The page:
Once again, we must return to our respective monads. The woman is preparing for the consciousness of death. It is her own death and yet a ritual of separation from the man. Another ceremony reminiscent of Bill Viola's enigmatic work, "Observance." The man twists, resists, and wanders within the indistinguishable snowflakes falling white. Monads have no windows. The red doors do not open. Communication between them is not easy. It is not easy for lovers or couples to be so nakedly and conclusively divided. The "door" never opens. Monads have no windows. The man approaches the woman without going through the "door." And their final ceremony takes place. The time has come to depart. Tea signifies the "encounter" or "meeting" between them. In Japanese tea ceremony, it is said to be a unique opportunity for human encounters that does not happen in the same way for everyone. So, a cup of tea in the artwork represents both an ending and a unique moment that can happen in a similar way to anyone. Monads have no windows. It is the sacred proposition of each other's dying present, not each other's death, that binds them. To borrow Blanchot's words, "It is not my relationship with my finite self, my relationship of consciousness that I am heading toward death and existing for death. It is my current presence before the other that definitively distances me as I die. It is binding myself to the one who decisively moves away as I die, taking on the sole death that relates to the other's death. Accordingly, I place myself outside of myself. Amidst the impossibility of community, there lies the only separation that makes me open to some community." (The Unavowable Community) Yes, monads have no windows. However, monads are closed yet open.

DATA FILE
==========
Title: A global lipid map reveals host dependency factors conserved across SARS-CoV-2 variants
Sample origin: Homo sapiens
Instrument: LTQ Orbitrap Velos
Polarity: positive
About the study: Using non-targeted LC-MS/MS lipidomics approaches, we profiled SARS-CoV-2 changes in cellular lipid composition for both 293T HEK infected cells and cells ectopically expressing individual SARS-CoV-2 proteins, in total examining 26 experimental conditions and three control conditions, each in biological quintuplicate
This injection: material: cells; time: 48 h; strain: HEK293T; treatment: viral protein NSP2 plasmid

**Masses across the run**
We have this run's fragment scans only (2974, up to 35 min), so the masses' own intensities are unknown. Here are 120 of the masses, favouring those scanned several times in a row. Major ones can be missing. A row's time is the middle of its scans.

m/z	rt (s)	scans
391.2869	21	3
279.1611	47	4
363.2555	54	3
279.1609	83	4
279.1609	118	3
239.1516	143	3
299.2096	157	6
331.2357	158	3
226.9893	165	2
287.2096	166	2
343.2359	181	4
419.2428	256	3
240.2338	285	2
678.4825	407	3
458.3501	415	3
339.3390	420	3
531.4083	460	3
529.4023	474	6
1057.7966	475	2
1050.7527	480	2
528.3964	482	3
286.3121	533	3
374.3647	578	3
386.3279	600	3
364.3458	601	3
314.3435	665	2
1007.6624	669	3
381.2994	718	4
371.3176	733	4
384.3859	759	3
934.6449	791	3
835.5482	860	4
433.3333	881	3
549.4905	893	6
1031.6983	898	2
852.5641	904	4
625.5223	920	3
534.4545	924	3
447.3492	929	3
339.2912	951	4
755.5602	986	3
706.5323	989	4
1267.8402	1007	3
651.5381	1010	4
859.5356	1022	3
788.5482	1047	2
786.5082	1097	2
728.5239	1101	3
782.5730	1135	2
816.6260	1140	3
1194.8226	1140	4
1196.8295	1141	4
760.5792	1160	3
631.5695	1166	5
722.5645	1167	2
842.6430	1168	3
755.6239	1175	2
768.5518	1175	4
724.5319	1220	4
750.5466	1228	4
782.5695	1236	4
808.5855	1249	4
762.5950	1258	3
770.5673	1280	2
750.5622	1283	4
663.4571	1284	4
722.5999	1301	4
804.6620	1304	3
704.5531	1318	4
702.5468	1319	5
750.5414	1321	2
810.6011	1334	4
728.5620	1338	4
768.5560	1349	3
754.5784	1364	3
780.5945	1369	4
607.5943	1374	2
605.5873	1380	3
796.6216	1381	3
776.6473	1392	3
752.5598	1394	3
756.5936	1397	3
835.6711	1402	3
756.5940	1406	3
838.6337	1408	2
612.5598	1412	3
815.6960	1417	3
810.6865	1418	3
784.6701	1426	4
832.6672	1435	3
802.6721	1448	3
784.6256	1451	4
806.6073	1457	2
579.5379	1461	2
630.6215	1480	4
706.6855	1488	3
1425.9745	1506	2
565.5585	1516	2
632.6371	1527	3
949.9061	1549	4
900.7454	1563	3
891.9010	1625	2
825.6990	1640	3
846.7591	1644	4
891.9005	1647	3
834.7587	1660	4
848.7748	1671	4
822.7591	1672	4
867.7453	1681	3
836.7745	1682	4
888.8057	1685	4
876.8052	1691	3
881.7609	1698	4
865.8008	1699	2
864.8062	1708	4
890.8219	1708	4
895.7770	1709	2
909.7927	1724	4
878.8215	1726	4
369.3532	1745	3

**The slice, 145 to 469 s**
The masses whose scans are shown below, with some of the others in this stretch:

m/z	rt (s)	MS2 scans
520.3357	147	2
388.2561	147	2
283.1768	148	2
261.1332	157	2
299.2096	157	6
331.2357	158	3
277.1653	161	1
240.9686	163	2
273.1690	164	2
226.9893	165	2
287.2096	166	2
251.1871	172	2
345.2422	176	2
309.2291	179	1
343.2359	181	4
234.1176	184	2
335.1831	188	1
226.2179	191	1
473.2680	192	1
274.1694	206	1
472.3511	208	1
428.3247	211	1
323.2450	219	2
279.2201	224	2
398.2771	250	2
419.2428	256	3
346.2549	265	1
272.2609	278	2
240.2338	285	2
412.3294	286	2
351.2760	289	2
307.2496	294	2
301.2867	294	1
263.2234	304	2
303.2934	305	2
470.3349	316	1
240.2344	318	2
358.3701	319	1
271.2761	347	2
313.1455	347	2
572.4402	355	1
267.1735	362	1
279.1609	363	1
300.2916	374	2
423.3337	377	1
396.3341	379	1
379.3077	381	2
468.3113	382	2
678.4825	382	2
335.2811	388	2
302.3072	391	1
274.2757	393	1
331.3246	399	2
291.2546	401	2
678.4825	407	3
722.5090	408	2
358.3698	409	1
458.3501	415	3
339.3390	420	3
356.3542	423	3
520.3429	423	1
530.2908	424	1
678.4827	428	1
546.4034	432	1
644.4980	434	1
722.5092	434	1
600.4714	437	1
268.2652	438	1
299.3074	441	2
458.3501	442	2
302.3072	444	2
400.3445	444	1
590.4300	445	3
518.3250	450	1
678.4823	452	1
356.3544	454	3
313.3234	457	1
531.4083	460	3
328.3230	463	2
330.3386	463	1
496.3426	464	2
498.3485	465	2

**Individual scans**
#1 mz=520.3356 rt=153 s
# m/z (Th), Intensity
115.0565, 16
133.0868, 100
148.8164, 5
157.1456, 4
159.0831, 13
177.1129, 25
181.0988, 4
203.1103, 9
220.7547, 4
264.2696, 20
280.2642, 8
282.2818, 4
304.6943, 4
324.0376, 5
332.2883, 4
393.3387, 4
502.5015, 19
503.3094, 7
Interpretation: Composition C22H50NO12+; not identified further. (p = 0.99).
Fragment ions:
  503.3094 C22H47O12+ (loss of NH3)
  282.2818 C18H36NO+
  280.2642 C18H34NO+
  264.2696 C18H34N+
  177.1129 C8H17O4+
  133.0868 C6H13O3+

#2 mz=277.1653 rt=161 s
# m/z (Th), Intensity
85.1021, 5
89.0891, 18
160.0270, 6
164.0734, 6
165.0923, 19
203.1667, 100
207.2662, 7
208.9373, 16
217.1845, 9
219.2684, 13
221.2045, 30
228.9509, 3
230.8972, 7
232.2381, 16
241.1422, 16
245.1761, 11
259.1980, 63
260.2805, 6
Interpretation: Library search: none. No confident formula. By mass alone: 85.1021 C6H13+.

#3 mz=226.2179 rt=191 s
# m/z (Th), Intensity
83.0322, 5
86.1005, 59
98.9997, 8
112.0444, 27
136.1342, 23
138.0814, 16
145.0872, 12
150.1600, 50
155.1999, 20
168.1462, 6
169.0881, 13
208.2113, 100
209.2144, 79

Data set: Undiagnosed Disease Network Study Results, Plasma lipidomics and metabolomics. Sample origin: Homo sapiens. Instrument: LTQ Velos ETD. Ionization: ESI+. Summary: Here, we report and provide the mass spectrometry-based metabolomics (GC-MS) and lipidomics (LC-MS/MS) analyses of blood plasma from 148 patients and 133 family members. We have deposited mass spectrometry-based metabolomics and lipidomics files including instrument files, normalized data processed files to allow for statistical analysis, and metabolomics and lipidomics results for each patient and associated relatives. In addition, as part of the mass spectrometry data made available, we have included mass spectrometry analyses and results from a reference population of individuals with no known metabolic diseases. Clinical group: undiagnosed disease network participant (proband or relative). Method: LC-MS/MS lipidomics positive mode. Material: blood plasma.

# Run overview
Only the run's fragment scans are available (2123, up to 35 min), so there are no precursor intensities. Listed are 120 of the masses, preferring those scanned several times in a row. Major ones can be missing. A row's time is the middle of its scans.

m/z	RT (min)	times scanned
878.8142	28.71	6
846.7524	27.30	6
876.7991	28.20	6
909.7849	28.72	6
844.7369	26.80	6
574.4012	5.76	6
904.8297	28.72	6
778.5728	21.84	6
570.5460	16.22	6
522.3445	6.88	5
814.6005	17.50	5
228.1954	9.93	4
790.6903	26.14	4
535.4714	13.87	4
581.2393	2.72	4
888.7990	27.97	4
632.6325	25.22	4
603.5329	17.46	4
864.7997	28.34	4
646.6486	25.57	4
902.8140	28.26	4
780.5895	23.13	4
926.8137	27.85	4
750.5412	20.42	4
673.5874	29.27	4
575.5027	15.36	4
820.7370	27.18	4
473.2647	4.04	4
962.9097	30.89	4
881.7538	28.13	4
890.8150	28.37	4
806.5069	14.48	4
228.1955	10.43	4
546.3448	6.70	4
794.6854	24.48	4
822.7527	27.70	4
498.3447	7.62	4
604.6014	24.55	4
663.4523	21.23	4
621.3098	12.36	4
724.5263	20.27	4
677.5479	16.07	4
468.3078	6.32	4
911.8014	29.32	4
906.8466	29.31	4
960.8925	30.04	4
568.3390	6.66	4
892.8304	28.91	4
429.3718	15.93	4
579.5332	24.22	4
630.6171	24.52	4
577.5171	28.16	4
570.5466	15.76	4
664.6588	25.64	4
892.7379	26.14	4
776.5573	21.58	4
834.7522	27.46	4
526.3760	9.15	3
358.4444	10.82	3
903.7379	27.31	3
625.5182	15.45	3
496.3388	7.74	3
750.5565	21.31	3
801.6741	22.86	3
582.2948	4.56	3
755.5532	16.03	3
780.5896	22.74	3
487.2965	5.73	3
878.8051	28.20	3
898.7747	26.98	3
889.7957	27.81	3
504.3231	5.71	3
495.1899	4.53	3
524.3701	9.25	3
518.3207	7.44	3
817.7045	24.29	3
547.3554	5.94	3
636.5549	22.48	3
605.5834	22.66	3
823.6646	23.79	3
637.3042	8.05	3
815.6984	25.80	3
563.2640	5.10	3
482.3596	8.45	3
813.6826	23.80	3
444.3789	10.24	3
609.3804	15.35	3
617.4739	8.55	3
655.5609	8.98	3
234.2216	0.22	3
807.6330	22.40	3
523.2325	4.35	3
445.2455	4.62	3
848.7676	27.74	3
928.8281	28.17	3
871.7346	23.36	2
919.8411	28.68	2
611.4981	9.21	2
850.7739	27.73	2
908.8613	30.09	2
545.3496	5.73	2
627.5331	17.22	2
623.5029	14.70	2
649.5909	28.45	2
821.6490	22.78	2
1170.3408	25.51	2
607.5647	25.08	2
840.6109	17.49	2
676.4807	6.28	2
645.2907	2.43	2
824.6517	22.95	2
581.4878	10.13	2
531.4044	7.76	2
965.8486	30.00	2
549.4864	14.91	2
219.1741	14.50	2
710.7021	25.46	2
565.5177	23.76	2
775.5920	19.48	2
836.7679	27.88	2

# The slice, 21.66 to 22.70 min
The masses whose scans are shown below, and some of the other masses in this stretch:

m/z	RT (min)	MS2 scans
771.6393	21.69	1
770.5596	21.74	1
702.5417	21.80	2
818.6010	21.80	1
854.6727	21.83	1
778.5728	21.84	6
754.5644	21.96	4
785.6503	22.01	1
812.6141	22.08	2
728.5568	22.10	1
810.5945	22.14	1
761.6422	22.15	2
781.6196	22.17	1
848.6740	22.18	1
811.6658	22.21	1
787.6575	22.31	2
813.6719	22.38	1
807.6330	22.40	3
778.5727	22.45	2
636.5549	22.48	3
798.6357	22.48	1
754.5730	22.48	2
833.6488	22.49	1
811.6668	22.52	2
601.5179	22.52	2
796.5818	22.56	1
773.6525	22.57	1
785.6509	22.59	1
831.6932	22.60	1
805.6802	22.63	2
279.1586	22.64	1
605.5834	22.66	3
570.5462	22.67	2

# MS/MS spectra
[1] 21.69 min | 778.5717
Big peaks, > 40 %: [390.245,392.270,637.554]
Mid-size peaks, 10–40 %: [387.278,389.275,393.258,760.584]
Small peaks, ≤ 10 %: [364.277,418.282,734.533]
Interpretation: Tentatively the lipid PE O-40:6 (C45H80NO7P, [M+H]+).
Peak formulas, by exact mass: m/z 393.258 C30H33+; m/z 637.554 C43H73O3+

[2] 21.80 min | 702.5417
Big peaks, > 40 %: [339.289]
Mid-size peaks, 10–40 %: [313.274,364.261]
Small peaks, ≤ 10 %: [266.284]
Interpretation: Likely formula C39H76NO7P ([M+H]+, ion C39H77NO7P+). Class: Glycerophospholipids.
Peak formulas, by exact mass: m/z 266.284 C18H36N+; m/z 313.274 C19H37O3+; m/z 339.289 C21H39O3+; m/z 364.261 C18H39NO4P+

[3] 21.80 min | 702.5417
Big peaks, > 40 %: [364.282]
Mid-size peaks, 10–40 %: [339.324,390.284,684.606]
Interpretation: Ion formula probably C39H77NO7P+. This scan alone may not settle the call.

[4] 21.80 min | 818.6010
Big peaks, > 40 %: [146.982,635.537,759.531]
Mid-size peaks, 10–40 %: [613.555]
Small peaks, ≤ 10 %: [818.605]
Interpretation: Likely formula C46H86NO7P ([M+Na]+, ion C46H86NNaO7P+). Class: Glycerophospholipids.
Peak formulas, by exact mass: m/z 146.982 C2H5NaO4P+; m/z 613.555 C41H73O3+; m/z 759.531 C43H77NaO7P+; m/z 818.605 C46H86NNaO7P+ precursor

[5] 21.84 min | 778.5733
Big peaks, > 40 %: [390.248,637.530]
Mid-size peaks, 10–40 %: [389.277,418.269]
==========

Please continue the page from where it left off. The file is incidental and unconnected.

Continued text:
Binding oneself to the man who is "decisively moving away" is a trembling, fearful, and sorrowful act. However, the decisive and fateful moment is also a moment of true encounter. The teacup starts to tremble, and as it trembles, the woman's hand begins to shake. As the woman's hand trembles, everything focuses on the left channel, and the screen of the left channel begins to tremble white. It is a moment when discomfort is resolved, and everything condenses, being drawn into the trembling within oneself. There is a strange resonance. As the entire screen starts to tremble, a fatal sadness overwhelms. The white light that was in the background now appears in the foreground. A flash. With the eruption of the outcry, the trembling face of the woman, which is the trembling itself, abruptly moves away in a close-up. It collapses. The solemn and low-toned tragic music is absent, and only sounds like rain accompany mourning. Hasty harmony, a cruel restraint regarding beautiful illusions. However, monads coexist and resonate.